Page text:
THE First Minister and Deputy First Minister should be asked to give oral evidence to a committee of MSPs investigating the delayed Ferguson Marine ferries, the Scottish Liberal Democrats have said.

The party’s economy spokesperson, Willie Rennie, said that Nicola Sturgeon, John Swinney and former infrastructure secretary Keith Brown should join former transport secretary Derek Mackay in giving evidence at Holyrood’s Public Audit Committee.

Mackay was transport minister when the contract was approved to build two ferries at the Port Glasgow shipyard and has already been invited to give evidence in person after the Scottish Parliament’s summer recess.

Who is asked to give evidence is up to the Public Audit Committee, which currently has former Scottish Labour leader Richard Leonard as its convener. There are no LibDems on the committee or on the list of substitute members.

READ MORE: Island church says 'wrath of God' to blame for ferry cancellations

Following the award of the ferry contract in 2015, the construction of the two CalMac vessels was plagued with delays and the shipyard was nationalised.

The two vessels: the Glen Sannox and the as-yet-unnamed hull 802; were originally due to be completed in 2018, but have since been delayed until at least 2023 and costs have more than doubled from the original price tag of £97 million.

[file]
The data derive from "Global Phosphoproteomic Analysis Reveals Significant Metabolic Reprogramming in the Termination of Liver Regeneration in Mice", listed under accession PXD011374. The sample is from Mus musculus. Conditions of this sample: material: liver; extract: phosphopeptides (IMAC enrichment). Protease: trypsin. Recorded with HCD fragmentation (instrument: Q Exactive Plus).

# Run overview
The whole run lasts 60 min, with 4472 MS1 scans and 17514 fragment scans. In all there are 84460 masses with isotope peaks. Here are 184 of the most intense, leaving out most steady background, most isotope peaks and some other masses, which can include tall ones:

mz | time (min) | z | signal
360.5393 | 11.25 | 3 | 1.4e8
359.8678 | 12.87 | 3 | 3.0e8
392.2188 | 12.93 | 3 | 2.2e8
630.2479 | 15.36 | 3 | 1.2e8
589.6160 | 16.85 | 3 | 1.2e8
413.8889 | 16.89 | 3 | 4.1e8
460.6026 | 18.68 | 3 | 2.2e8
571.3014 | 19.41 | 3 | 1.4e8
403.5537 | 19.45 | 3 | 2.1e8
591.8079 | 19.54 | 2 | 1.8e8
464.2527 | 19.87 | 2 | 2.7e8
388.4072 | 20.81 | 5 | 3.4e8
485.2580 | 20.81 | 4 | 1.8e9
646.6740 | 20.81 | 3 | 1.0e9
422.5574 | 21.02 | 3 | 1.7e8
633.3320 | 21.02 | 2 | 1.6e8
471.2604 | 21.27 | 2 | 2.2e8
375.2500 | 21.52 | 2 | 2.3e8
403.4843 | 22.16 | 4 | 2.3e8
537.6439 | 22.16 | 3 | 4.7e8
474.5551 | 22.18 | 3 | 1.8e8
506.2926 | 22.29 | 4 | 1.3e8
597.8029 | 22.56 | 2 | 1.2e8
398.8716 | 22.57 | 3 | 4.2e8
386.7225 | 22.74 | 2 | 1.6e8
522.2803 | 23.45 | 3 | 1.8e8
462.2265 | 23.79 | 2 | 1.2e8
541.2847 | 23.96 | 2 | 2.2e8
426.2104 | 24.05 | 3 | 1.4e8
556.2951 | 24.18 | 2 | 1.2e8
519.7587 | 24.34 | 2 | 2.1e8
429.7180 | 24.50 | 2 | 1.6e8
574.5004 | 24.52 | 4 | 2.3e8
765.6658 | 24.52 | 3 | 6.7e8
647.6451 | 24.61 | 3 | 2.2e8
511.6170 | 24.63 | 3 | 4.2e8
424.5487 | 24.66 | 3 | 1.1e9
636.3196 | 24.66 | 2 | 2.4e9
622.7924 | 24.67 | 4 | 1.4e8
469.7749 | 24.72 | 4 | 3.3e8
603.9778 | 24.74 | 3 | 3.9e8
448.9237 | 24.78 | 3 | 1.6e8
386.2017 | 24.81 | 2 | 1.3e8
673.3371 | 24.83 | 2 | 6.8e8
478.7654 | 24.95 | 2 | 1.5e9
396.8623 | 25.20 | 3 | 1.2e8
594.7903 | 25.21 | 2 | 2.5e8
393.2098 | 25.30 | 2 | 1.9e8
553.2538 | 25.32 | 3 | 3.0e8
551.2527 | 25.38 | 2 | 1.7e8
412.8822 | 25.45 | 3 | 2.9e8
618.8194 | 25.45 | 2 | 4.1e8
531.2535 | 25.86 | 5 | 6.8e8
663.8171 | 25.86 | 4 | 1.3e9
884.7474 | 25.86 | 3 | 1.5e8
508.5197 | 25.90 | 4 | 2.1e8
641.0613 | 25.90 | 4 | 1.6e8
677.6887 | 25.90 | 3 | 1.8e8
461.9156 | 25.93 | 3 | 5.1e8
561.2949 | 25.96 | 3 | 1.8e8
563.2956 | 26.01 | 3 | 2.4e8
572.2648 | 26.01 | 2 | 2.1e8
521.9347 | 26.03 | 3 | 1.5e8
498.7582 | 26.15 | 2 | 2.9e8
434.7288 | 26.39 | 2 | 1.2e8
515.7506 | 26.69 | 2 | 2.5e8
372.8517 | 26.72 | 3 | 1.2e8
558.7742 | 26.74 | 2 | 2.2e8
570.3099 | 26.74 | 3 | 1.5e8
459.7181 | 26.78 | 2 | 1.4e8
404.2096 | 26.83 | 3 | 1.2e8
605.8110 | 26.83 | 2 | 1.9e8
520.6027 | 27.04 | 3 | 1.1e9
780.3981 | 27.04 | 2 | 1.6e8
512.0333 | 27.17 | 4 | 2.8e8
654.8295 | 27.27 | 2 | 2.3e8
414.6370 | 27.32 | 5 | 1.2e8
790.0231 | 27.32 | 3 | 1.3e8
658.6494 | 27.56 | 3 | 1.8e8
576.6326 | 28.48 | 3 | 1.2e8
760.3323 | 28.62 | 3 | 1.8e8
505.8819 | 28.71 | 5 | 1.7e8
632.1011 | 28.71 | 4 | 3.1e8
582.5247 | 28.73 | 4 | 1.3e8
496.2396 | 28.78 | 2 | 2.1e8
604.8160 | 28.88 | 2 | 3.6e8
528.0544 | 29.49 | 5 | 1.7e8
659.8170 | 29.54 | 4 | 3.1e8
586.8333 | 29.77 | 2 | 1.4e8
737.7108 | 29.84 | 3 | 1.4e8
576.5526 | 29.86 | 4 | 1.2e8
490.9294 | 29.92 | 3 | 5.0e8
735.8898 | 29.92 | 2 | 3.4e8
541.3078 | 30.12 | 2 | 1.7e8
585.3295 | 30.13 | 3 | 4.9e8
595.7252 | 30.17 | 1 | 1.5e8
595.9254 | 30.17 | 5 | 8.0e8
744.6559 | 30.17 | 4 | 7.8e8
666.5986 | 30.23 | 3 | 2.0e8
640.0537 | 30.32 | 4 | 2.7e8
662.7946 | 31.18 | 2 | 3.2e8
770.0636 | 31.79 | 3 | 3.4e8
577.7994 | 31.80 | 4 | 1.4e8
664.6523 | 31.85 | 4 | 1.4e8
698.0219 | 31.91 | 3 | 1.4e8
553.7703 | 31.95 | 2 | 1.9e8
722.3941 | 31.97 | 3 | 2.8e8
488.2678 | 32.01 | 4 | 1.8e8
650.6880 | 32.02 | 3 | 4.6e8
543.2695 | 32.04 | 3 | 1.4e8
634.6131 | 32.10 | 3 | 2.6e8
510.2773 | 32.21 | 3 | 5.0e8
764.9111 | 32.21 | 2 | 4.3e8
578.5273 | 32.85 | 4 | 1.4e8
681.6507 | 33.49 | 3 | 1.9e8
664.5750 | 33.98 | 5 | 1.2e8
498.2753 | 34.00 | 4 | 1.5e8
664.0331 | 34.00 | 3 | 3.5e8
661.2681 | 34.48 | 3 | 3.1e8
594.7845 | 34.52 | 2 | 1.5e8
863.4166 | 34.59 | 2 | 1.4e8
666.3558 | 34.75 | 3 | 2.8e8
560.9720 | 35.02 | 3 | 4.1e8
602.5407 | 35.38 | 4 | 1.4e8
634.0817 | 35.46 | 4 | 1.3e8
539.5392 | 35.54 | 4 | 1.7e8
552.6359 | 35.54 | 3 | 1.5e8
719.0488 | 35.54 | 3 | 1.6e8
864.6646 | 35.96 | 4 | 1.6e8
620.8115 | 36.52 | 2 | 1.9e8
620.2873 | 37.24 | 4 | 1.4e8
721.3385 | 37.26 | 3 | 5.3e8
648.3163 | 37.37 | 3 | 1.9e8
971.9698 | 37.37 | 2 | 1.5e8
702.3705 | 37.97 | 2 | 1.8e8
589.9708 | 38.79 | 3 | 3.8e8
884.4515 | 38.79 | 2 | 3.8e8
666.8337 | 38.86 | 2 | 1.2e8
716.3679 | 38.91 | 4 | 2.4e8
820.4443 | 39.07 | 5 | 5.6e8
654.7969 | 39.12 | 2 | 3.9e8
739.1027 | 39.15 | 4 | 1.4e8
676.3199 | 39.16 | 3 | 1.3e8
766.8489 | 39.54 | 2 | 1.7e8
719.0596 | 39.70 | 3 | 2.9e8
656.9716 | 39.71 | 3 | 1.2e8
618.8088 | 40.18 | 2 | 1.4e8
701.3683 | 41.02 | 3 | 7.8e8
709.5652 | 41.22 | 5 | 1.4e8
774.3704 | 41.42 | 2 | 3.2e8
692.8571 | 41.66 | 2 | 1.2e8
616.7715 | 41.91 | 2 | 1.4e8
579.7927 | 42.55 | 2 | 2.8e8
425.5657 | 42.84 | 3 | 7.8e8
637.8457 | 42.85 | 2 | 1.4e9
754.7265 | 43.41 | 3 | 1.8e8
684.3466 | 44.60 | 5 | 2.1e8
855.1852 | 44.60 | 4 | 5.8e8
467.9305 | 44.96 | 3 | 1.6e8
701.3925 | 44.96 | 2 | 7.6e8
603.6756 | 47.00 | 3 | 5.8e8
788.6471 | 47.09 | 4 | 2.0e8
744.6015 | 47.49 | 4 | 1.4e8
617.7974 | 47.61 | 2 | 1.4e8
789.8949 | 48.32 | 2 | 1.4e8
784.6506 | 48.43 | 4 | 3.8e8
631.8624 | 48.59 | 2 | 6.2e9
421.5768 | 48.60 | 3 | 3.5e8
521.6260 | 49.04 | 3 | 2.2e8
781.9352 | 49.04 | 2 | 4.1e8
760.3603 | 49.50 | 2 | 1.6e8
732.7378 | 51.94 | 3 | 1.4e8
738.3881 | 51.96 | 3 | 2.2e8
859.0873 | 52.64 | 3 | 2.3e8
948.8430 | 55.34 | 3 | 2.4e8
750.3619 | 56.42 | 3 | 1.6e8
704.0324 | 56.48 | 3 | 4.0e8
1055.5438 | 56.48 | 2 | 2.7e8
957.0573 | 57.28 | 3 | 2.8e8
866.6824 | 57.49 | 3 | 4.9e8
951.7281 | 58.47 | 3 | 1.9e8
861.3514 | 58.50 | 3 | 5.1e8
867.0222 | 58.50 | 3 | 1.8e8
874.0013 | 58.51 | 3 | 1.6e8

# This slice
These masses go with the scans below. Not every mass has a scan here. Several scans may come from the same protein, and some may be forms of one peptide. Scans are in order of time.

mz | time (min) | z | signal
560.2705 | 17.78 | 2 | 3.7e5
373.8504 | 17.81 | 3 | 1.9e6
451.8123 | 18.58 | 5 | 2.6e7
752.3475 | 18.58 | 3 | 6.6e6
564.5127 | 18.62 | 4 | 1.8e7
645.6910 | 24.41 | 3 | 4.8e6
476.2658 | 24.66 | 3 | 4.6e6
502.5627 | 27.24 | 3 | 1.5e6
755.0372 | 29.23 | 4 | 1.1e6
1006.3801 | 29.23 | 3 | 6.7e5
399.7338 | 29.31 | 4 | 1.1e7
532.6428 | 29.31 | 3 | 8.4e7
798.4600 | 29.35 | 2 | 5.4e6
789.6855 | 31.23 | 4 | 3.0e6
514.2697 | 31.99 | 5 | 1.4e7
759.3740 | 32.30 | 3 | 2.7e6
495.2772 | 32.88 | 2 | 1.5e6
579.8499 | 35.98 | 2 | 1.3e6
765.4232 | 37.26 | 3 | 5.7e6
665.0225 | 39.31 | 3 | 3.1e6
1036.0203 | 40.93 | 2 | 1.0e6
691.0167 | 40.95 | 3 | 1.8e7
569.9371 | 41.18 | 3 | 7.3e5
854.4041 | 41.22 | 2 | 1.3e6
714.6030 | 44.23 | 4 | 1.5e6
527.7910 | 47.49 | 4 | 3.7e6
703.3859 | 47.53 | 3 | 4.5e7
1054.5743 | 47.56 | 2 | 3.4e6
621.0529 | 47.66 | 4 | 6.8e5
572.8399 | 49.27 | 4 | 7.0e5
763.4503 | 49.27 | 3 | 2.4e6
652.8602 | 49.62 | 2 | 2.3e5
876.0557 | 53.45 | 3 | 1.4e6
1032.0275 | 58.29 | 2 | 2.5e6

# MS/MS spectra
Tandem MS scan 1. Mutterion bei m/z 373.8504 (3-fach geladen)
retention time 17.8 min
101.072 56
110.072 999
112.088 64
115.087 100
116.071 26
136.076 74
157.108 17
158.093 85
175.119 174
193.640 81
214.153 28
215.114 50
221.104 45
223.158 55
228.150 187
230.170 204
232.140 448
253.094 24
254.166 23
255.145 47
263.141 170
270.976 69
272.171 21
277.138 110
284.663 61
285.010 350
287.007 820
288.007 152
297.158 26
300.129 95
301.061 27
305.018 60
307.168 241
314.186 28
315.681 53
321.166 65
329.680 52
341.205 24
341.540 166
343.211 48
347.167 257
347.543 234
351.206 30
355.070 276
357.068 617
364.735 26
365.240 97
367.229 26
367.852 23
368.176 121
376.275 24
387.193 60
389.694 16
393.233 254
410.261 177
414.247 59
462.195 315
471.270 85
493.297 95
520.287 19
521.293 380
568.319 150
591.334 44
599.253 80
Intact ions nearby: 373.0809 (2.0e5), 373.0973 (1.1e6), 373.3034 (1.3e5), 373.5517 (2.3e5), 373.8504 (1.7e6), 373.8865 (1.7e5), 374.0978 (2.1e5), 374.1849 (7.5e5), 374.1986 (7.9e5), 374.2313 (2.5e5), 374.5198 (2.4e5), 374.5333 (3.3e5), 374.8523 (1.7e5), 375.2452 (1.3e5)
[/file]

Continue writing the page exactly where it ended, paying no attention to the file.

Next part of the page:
Rennie said: “It is only right that Derek Mackay should appear before Parliament but he was not the sole member of Nicola Sturgeon’s cabinet involved in signing off this multi-million-pound contract.

“The public have heard from transport officials and shipyard representatives that John Swinney, Keith Brown and Nicola Sturgeon herself were all involved in the decision to take over Ferguson Marine and to provide it with extensive financial support. They should join Derek Mackay in giving evidence to Parliament.

“Island communities have been sorely let down by the Government and they have waited too long for answers.

“These communities depend on the success of ferry contracts like this one. The SNP, however, have done next to nothing to show that they understand this."

Rennie has written to the convener of the Public Audit Committee, Richard Leonard MSP, asking him to invite Sturgeon, Swinney and Brown to give oral evidence.

Mackay has already provided written evidence to the committee, in which he said there was a “high level of confidence” in the shipyard.

A Scottish Parliament spokesperson said: “Prior to summer recess, the Public Audit Committee agreed to invite the former minister for transport and islands and the former chief executive of Transport Scotland to give evidence in its inquiry.

“Choosing witnesses to give evidence beyond these individuals is a matter for the committee.”

And a Scottish Government spokesman said: “Invites to parliamentary committees are entirely a matter for individual committees – not for the Government.”